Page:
Outdoor Immersion – With Tea
Few things and few times give as much joy as being able to open up the Natural world for youth – better yet with tea and mountains. In this case, the mountains are a wee bit of a distance away.
Immersion is tangible…no theories or words. They are for much later.
Proud to be hosting the energy bundle that is The Change Academy from across Japan and Honolulu to here on the Big Island and our little patch. Firing up the pizza oven, digging Turmeric and living close in tents, it’s all about outdoors and collaborations…and some serious tea breaks.
I get some moments of joy introducing the land and ‘home’ for the group on Big Island
Students who didn’t know each-other before the flight over now, are depending on one another, altering perspectives, and immersing in soils they never knew before now.
Some local instruction on planting rare or endangered plants on Big Island.
The Natural World needs new stewards and inspired youth and they need to come from everywhere, every blood type and continent. It is theirs’ to usher along safely and care for. It is done with a visceral immersion rather than theories. Theories can come later as can the conversations that sometimes complicate all immersions.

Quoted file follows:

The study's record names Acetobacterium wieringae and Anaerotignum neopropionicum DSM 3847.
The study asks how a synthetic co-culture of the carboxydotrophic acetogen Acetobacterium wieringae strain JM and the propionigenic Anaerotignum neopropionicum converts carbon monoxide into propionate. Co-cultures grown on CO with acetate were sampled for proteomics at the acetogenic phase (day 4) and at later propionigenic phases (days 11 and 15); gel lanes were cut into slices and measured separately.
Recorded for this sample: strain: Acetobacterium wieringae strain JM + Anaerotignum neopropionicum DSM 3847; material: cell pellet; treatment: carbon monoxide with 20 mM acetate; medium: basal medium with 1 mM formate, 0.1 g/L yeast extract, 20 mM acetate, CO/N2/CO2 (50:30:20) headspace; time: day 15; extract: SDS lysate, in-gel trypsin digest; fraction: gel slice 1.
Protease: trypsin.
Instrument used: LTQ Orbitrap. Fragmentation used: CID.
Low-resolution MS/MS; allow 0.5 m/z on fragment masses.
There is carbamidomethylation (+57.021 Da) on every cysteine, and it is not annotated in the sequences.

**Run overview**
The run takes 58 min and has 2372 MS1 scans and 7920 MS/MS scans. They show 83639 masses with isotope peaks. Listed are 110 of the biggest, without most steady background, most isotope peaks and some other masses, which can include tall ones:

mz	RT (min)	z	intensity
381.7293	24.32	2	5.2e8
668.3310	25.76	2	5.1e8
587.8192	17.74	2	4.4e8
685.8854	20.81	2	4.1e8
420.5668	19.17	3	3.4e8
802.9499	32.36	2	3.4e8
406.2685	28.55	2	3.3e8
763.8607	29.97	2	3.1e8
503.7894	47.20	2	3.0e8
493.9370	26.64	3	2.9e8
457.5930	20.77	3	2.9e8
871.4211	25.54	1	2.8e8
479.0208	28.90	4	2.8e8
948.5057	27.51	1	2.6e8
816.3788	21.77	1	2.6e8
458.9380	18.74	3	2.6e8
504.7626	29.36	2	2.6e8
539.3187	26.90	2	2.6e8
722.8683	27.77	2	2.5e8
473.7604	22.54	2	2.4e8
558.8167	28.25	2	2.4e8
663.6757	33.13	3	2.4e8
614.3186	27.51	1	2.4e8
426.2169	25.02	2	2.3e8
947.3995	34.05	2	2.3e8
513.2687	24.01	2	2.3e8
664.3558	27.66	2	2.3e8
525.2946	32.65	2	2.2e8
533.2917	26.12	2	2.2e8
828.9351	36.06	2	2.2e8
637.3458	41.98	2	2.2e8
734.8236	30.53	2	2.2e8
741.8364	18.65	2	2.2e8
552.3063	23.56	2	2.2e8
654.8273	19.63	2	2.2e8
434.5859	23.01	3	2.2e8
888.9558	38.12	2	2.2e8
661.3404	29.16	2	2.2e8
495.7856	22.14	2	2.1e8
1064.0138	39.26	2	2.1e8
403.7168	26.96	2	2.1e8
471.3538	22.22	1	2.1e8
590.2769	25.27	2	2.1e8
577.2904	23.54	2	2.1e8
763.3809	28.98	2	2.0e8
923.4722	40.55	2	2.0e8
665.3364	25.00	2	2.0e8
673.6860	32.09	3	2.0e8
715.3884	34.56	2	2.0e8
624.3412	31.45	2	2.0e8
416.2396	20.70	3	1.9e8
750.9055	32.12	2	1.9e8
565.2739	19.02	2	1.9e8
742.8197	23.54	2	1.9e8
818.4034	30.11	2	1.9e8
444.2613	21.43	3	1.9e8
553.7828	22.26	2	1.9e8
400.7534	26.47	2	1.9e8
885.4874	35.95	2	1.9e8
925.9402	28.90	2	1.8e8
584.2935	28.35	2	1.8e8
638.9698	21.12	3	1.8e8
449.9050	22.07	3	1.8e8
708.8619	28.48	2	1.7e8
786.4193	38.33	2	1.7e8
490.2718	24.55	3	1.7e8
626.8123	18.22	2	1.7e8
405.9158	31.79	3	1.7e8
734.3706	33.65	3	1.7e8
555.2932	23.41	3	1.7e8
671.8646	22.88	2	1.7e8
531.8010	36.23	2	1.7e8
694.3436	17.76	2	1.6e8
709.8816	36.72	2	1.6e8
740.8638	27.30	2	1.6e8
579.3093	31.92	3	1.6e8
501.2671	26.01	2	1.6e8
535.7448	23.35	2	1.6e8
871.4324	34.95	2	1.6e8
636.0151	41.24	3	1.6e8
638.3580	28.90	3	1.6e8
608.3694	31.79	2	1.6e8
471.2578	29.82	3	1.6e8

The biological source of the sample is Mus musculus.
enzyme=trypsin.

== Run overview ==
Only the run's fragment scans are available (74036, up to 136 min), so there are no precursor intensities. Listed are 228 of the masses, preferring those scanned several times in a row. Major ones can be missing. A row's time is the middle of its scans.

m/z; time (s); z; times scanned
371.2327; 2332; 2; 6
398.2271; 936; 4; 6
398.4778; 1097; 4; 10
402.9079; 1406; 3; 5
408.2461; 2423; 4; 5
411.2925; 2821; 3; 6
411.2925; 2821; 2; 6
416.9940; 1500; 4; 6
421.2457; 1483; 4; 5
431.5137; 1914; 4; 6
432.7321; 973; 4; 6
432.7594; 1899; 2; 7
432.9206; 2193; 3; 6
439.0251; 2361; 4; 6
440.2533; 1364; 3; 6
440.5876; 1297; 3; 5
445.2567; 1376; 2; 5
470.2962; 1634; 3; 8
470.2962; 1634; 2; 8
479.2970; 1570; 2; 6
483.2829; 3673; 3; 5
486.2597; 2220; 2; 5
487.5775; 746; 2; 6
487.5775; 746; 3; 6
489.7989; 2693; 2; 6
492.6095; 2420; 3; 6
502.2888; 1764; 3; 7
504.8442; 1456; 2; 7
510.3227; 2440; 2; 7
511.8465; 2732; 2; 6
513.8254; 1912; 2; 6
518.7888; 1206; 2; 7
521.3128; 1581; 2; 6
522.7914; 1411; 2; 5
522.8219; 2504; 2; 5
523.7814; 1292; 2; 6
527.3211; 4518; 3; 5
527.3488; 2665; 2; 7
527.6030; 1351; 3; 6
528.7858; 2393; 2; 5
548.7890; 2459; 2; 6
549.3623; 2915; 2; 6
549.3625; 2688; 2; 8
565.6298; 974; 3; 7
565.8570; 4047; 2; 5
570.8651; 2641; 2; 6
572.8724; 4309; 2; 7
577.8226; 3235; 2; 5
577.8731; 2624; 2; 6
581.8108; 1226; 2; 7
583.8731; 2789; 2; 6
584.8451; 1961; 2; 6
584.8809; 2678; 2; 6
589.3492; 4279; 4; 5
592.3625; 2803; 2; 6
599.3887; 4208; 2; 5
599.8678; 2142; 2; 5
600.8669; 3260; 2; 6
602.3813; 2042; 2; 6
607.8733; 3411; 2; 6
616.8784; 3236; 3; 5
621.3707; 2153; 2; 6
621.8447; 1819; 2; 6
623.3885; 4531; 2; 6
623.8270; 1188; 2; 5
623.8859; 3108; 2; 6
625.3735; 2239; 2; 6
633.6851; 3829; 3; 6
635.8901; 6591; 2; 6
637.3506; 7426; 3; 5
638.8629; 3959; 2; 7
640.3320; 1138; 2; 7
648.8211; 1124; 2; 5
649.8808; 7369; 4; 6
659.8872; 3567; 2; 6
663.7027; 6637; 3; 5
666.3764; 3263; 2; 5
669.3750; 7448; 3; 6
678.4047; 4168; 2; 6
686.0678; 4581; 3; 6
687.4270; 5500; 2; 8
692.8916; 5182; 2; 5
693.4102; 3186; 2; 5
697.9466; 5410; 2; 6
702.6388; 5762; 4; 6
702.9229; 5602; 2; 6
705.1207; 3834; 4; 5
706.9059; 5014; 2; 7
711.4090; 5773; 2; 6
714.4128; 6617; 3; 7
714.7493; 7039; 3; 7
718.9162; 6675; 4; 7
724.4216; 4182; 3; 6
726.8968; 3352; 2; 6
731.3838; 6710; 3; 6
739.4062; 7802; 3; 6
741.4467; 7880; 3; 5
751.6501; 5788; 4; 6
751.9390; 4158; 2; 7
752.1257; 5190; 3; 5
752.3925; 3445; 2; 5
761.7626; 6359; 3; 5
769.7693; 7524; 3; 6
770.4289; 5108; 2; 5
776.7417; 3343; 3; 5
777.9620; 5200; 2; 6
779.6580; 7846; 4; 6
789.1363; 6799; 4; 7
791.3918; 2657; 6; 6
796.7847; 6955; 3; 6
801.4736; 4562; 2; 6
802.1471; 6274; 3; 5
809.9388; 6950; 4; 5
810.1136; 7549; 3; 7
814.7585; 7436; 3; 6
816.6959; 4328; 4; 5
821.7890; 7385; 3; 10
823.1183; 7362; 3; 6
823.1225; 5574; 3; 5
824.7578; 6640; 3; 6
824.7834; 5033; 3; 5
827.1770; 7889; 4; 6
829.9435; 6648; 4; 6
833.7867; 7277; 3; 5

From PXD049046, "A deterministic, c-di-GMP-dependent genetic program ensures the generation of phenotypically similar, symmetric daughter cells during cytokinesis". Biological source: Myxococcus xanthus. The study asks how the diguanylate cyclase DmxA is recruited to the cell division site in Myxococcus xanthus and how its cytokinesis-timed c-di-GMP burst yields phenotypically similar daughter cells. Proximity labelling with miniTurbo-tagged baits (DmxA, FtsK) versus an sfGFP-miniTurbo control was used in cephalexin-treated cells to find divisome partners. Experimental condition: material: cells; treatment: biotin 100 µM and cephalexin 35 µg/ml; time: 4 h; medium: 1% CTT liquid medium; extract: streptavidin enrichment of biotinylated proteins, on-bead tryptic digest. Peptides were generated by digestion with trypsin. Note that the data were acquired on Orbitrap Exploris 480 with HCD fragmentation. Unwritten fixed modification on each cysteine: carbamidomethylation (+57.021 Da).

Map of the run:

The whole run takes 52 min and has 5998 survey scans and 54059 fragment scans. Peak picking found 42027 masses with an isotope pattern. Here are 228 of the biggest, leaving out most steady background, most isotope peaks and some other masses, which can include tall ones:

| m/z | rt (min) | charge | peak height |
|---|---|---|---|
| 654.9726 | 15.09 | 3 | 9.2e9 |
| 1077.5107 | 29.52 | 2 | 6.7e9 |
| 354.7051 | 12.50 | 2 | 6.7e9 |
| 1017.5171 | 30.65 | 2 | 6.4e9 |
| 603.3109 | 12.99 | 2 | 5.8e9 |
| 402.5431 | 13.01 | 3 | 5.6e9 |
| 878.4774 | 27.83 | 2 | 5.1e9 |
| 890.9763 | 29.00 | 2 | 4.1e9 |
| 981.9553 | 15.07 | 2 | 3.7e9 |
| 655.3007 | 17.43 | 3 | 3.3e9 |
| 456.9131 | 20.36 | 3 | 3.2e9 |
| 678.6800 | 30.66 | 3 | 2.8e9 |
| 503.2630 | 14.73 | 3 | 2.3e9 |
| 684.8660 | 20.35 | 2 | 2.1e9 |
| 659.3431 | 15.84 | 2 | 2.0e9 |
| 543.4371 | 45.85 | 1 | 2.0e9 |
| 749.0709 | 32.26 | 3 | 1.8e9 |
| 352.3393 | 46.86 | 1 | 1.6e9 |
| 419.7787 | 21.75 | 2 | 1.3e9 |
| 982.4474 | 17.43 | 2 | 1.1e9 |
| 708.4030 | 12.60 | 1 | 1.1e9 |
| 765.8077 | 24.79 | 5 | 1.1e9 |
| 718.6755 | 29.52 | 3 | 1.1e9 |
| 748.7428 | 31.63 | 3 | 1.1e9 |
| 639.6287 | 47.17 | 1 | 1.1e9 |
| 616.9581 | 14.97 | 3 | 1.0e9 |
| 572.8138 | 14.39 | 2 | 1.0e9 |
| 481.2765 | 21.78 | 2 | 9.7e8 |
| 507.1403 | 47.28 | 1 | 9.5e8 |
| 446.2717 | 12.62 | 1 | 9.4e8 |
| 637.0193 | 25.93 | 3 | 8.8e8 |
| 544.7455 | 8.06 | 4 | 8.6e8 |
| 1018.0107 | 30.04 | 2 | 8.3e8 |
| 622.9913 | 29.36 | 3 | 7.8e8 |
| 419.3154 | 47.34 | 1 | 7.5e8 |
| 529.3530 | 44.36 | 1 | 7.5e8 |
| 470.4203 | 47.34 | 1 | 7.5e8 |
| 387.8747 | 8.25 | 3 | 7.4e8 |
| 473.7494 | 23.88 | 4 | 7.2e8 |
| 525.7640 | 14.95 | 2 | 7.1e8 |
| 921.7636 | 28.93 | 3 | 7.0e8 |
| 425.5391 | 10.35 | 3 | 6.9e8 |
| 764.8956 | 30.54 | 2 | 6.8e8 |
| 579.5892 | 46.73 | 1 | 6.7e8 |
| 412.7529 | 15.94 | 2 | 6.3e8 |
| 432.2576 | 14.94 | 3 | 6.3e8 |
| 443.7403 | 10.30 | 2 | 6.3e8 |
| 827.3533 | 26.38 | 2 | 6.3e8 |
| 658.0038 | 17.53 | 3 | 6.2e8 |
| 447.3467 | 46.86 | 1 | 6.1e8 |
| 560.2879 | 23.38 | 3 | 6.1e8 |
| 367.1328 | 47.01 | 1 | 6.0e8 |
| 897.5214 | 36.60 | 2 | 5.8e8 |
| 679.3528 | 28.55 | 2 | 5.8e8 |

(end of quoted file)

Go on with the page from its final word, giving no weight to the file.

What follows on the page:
Our little family before the hands go into the soil
It is also a great way to prepare for my own upcoming autumn months to be spent in Himalayas, and the tea regions. It lifts the spirits immeasurably to see the slow forward bond develop and to see that it makes sense to the youth; this harmony with all that flies, grows, and resides out of enclosed walls. So many too, of the informal laws of the mountains, run parallel to the land here and the human relationship with it.
A bit of permaculture thrown in, some random conversations of how to live life, more tea…and of course the epic meals are interwoven here on Big Island.
Homes within the green with the Pacific providing the backdrop.
Our group of students range from Honolulu to some of the earthquake/Fuskishima ravaged lands in Japan. A pair of incredibly tuned in Okinawan students round out this bunch of bright sparks.
The dirt, caring for it, and what it can provide without a single drop of chemical.
Forward we go